During a rare moment when we were able to sit down and play a game with some family on Friday night, I started laughing about something silly that had happened. My mom commented that it’s the first time she thought she had seen my even smile in weeks. It caught me off guard, but she may have been right. It has certainly been a busy and stressful couple of weeks for us. We are starting to find, though, that our constant work and worries are beginning to pay off in a variety of ways. And the truth is that we have buckets of things to be thankful for.
In a somewhat unexpected turn of events, we were both excited and surprised to make our first delivery of snapdragons and zinnias to Bloomington’s HyVee. The floral manager there is knowledgeable, friendly, and excited to begin selling local flowers in his department. And we’re even more excited to be, we think, his first local growers. He even made up a special little display for our first blooms. We are really looking forward to continuing to work with HyVee for the rest of this season and many more seasons to come. It’s refreshing to see such a major retailer interested in working directly with local growers, even the little guys like us. We can’t say enough good things about them, and we encourage you to stop by, talk to Kurt, and tell him how excited you are to be able to buy locally in his flower shop.
This week was also hectic as we prepared for the grand opening of our roadside stand. We spent an embarrassing amount of time, thought, sweat, and a little blood, to prepare for this event. And what a day it was. Our little hilltop was finally (and temporarily) drenched in sunlight, and our driveway was filled with cars for nearly three hours. I’m a worrier and an over-thinker by nature, so I’m certainly in my element with all this decision-making lately. Yesterday, though, as I looked around our little farm, watching groups of people chatting about our crops, kids running around after our chickens, my son begging to climb up on the tractor one more time, most of that worry evaporated, if only for a few hours.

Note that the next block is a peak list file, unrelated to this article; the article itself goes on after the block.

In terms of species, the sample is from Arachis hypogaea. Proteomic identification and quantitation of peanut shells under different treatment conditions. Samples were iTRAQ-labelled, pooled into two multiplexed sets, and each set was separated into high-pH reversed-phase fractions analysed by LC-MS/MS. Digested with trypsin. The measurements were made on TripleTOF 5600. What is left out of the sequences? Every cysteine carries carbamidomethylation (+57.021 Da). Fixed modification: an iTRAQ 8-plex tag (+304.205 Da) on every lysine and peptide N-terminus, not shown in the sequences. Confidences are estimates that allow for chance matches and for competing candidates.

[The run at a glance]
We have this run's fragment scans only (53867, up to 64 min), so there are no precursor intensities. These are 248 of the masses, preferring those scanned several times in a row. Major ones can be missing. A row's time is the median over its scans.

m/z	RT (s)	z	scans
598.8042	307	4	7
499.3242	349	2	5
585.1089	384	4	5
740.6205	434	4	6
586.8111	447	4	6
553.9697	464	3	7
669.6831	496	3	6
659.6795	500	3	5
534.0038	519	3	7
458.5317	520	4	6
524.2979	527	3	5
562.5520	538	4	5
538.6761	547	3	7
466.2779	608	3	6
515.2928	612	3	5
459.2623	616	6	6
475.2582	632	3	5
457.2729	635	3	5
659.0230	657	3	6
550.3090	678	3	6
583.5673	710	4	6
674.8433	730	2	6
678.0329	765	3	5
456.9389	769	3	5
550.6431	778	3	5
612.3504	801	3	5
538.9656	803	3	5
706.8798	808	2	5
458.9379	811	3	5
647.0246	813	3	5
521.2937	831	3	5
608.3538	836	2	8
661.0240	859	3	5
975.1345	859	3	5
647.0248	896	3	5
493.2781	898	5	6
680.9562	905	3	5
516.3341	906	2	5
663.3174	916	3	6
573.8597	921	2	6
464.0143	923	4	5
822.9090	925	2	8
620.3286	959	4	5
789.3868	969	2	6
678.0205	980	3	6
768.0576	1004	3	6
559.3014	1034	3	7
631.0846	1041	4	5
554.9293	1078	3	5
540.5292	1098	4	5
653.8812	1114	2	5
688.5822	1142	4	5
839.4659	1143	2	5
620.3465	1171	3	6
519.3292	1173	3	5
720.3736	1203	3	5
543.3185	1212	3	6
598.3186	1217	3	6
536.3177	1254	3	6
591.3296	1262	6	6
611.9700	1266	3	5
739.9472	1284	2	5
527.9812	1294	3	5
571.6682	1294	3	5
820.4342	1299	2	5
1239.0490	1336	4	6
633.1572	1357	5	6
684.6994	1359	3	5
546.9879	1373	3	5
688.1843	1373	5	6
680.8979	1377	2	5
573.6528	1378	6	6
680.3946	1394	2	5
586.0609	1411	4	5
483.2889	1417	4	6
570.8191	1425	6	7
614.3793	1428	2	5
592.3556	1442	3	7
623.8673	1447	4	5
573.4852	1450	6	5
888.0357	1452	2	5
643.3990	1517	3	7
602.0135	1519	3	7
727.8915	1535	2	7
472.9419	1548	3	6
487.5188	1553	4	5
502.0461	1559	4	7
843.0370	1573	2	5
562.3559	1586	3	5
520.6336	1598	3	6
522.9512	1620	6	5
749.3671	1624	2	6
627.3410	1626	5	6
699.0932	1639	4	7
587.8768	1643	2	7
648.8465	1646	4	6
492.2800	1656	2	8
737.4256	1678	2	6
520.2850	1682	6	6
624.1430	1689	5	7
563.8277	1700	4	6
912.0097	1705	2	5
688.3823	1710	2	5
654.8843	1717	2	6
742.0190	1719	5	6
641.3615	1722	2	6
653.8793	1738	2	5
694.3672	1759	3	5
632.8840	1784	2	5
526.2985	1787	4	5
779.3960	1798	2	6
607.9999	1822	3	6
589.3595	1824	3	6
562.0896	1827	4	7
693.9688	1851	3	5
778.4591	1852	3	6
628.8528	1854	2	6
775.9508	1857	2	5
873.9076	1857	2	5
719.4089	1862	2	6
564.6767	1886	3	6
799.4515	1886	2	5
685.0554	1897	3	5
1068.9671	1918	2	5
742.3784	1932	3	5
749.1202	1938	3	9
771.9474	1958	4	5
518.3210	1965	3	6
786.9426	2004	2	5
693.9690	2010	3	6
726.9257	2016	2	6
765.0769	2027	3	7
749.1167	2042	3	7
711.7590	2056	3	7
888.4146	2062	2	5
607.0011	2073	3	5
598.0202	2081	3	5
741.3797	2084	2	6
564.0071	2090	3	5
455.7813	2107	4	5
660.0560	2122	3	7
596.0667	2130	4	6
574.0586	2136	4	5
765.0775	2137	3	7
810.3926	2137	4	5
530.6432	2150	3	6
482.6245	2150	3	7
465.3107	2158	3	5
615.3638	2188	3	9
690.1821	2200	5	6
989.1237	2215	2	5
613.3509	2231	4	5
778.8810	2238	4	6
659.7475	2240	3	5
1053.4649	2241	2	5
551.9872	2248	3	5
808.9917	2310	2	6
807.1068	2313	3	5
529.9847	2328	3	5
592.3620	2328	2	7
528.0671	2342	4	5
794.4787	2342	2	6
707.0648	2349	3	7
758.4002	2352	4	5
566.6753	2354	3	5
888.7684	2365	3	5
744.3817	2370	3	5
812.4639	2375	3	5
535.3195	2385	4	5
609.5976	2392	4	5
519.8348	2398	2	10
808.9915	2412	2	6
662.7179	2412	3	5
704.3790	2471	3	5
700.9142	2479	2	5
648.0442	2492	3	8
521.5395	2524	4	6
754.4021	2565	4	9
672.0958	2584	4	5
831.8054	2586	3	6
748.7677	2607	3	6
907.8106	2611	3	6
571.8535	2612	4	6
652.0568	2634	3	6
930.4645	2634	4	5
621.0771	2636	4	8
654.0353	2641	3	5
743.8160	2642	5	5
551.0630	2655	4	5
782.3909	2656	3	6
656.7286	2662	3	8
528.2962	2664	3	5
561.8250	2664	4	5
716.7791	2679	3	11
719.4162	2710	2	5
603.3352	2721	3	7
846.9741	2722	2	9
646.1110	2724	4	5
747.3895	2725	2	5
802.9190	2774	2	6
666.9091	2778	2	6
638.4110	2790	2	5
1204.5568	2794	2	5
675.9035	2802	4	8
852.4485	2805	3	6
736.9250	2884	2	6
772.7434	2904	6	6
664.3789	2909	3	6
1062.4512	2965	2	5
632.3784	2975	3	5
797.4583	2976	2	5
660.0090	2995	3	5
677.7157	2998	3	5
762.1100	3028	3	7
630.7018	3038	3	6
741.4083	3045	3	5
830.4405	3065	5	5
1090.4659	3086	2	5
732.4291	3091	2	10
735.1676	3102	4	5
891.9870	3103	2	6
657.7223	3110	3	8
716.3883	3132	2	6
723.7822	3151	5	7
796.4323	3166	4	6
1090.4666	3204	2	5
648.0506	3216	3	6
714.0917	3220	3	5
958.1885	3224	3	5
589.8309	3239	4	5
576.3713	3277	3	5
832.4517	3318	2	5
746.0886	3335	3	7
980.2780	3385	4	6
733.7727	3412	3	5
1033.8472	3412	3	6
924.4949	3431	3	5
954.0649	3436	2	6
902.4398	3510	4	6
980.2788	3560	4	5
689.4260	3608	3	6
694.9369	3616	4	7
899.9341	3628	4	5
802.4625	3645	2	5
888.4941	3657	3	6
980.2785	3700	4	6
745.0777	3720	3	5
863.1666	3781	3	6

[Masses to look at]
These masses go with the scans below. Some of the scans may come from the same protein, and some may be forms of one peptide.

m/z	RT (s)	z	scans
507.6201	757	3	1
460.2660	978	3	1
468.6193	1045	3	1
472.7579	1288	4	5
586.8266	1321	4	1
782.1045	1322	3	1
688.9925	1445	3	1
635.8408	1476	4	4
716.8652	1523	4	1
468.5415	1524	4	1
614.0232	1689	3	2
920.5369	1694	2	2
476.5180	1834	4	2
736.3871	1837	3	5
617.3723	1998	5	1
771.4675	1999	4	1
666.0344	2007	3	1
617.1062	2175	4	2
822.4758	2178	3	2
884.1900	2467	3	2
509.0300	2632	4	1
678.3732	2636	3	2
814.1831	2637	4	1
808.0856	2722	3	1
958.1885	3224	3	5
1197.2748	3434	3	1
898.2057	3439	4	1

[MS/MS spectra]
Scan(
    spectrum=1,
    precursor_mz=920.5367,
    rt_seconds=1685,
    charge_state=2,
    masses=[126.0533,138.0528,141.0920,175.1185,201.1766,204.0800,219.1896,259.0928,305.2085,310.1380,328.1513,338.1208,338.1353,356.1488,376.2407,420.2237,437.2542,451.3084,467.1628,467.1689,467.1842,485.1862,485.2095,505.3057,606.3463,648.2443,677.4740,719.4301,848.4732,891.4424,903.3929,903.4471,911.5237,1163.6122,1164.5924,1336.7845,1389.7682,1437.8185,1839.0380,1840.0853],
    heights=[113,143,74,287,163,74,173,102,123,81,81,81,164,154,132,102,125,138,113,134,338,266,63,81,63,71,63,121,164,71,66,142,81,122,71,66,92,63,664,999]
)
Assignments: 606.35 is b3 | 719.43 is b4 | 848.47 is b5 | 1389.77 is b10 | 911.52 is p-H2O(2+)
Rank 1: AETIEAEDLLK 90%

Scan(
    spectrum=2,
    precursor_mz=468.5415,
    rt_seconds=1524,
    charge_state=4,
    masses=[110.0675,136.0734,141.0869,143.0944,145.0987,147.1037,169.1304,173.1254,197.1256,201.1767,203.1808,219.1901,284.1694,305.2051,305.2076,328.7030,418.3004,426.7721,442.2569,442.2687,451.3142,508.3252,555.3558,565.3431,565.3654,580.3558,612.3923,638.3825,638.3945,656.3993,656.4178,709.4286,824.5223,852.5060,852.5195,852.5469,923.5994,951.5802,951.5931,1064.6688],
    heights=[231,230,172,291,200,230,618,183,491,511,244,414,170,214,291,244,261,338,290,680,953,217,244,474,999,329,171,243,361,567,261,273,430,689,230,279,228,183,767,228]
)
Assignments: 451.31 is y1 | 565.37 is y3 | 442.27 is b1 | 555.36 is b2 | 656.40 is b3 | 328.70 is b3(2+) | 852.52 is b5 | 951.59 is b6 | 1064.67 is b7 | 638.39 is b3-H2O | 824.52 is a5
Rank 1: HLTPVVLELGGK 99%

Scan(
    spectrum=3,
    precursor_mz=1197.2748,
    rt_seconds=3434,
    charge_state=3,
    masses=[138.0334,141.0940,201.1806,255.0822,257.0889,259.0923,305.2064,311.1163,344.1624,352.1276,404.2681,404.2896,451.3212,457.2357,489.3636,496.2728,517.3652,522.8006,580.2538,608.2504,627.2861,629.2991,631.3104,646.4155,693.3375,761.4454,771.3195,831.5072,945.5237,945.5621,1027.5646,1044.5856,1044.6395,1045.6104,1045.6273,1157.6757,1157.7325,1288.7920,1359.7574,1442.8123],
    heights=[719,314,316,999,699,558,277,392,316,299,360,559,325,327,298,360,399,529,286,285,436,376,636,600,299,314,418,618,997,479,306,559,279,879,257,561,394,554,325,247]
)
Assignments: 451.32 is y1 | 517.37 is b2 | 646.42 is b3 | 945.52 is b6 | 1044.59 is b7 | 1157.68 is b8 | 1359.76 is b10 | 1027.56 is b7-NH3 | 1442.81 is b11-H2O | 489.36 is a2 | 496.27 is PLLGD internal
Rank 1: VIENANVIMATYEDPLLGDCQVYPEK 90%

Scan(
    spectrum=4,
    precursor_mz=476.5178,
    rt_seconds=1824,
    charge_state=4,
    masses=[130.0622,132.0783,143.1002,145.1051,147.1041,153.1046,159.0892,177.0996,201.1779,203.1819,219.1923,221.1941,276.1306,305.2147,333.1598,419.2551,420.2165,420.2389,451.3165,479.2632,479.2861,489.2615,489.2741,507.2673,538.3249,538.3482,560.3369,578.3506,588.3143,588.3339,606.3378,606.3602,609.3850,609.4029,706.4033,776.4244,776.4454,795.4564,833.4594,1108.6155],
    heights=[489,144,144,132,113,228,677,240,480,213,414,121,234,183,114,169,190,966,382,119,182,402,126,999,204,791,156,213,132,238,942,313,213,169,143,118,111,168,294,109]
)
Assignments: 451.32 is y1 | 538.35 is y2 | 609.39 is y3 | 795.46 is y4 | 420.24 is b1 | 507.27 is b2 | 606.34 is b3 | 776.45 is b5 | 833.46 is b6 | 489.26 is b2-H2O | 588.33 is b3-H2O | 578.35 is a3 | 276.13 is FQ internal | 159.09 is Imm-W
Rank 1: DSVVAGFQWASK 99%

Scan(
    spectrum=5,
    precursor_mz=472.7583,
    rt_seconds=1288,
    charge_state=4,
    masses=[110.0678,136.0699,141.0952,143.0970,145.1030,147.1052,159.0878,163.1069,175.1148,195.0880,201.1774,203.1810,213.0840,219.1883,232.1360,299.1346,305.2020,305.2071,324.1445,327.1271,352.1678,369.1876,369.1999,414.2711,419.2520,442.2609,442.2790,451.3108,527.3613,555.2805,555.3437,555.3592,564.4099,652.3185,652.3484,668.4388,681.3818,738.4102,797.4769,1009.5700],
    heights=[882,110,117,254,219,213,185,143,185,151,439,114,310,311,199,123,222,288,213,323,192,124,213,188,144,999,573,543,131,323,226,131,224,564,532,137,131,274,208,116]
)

Friends and family and friends of family stopped by in hordes to see what we’ve been up to and walk through our garden. Some were conventional corn and soybean farmers, some were avid gardeners, some couldn’t identify a single plant in our field. But nearly everyone who came through seemed to think that we were doing something special here. That this was the start to…something.
We don’t quite know what that “something” will be, but we know what we want it to feel like. We want it to feel like yesterday did.
Since the birth of our son nearly two years, I feel like we’ve been on this incredible journey of blessings. I’m not going to say that this hasn’t been the most stressful my life has ever been, but by golly it’s been the most delightfully stressed out I’ve ever had the pleasure of being. We couldn’t have done any of this without the love, support, and hard work of so many of our family and friends. What we’re doing here is pretty simple. We’re trying to grow lots of stuff that tastes good and looks pretty. The apparent simplicity of this task doesn’t even begin to give justice to the complexity of emotions that we’ve been feeling lately. It’s been a heck of a week here on Finding Eminence Farm. We’re tired and sore, but also thankful and optimistic. Things are moving much faster than we ever intended, and we’re already looking at expanding this operation much faster than we previously thought. It continues to be a bumpy ride, but the dust is starting to settle, and we can just barely start to see where we’re going. Maybe I’ll start smiling more after all.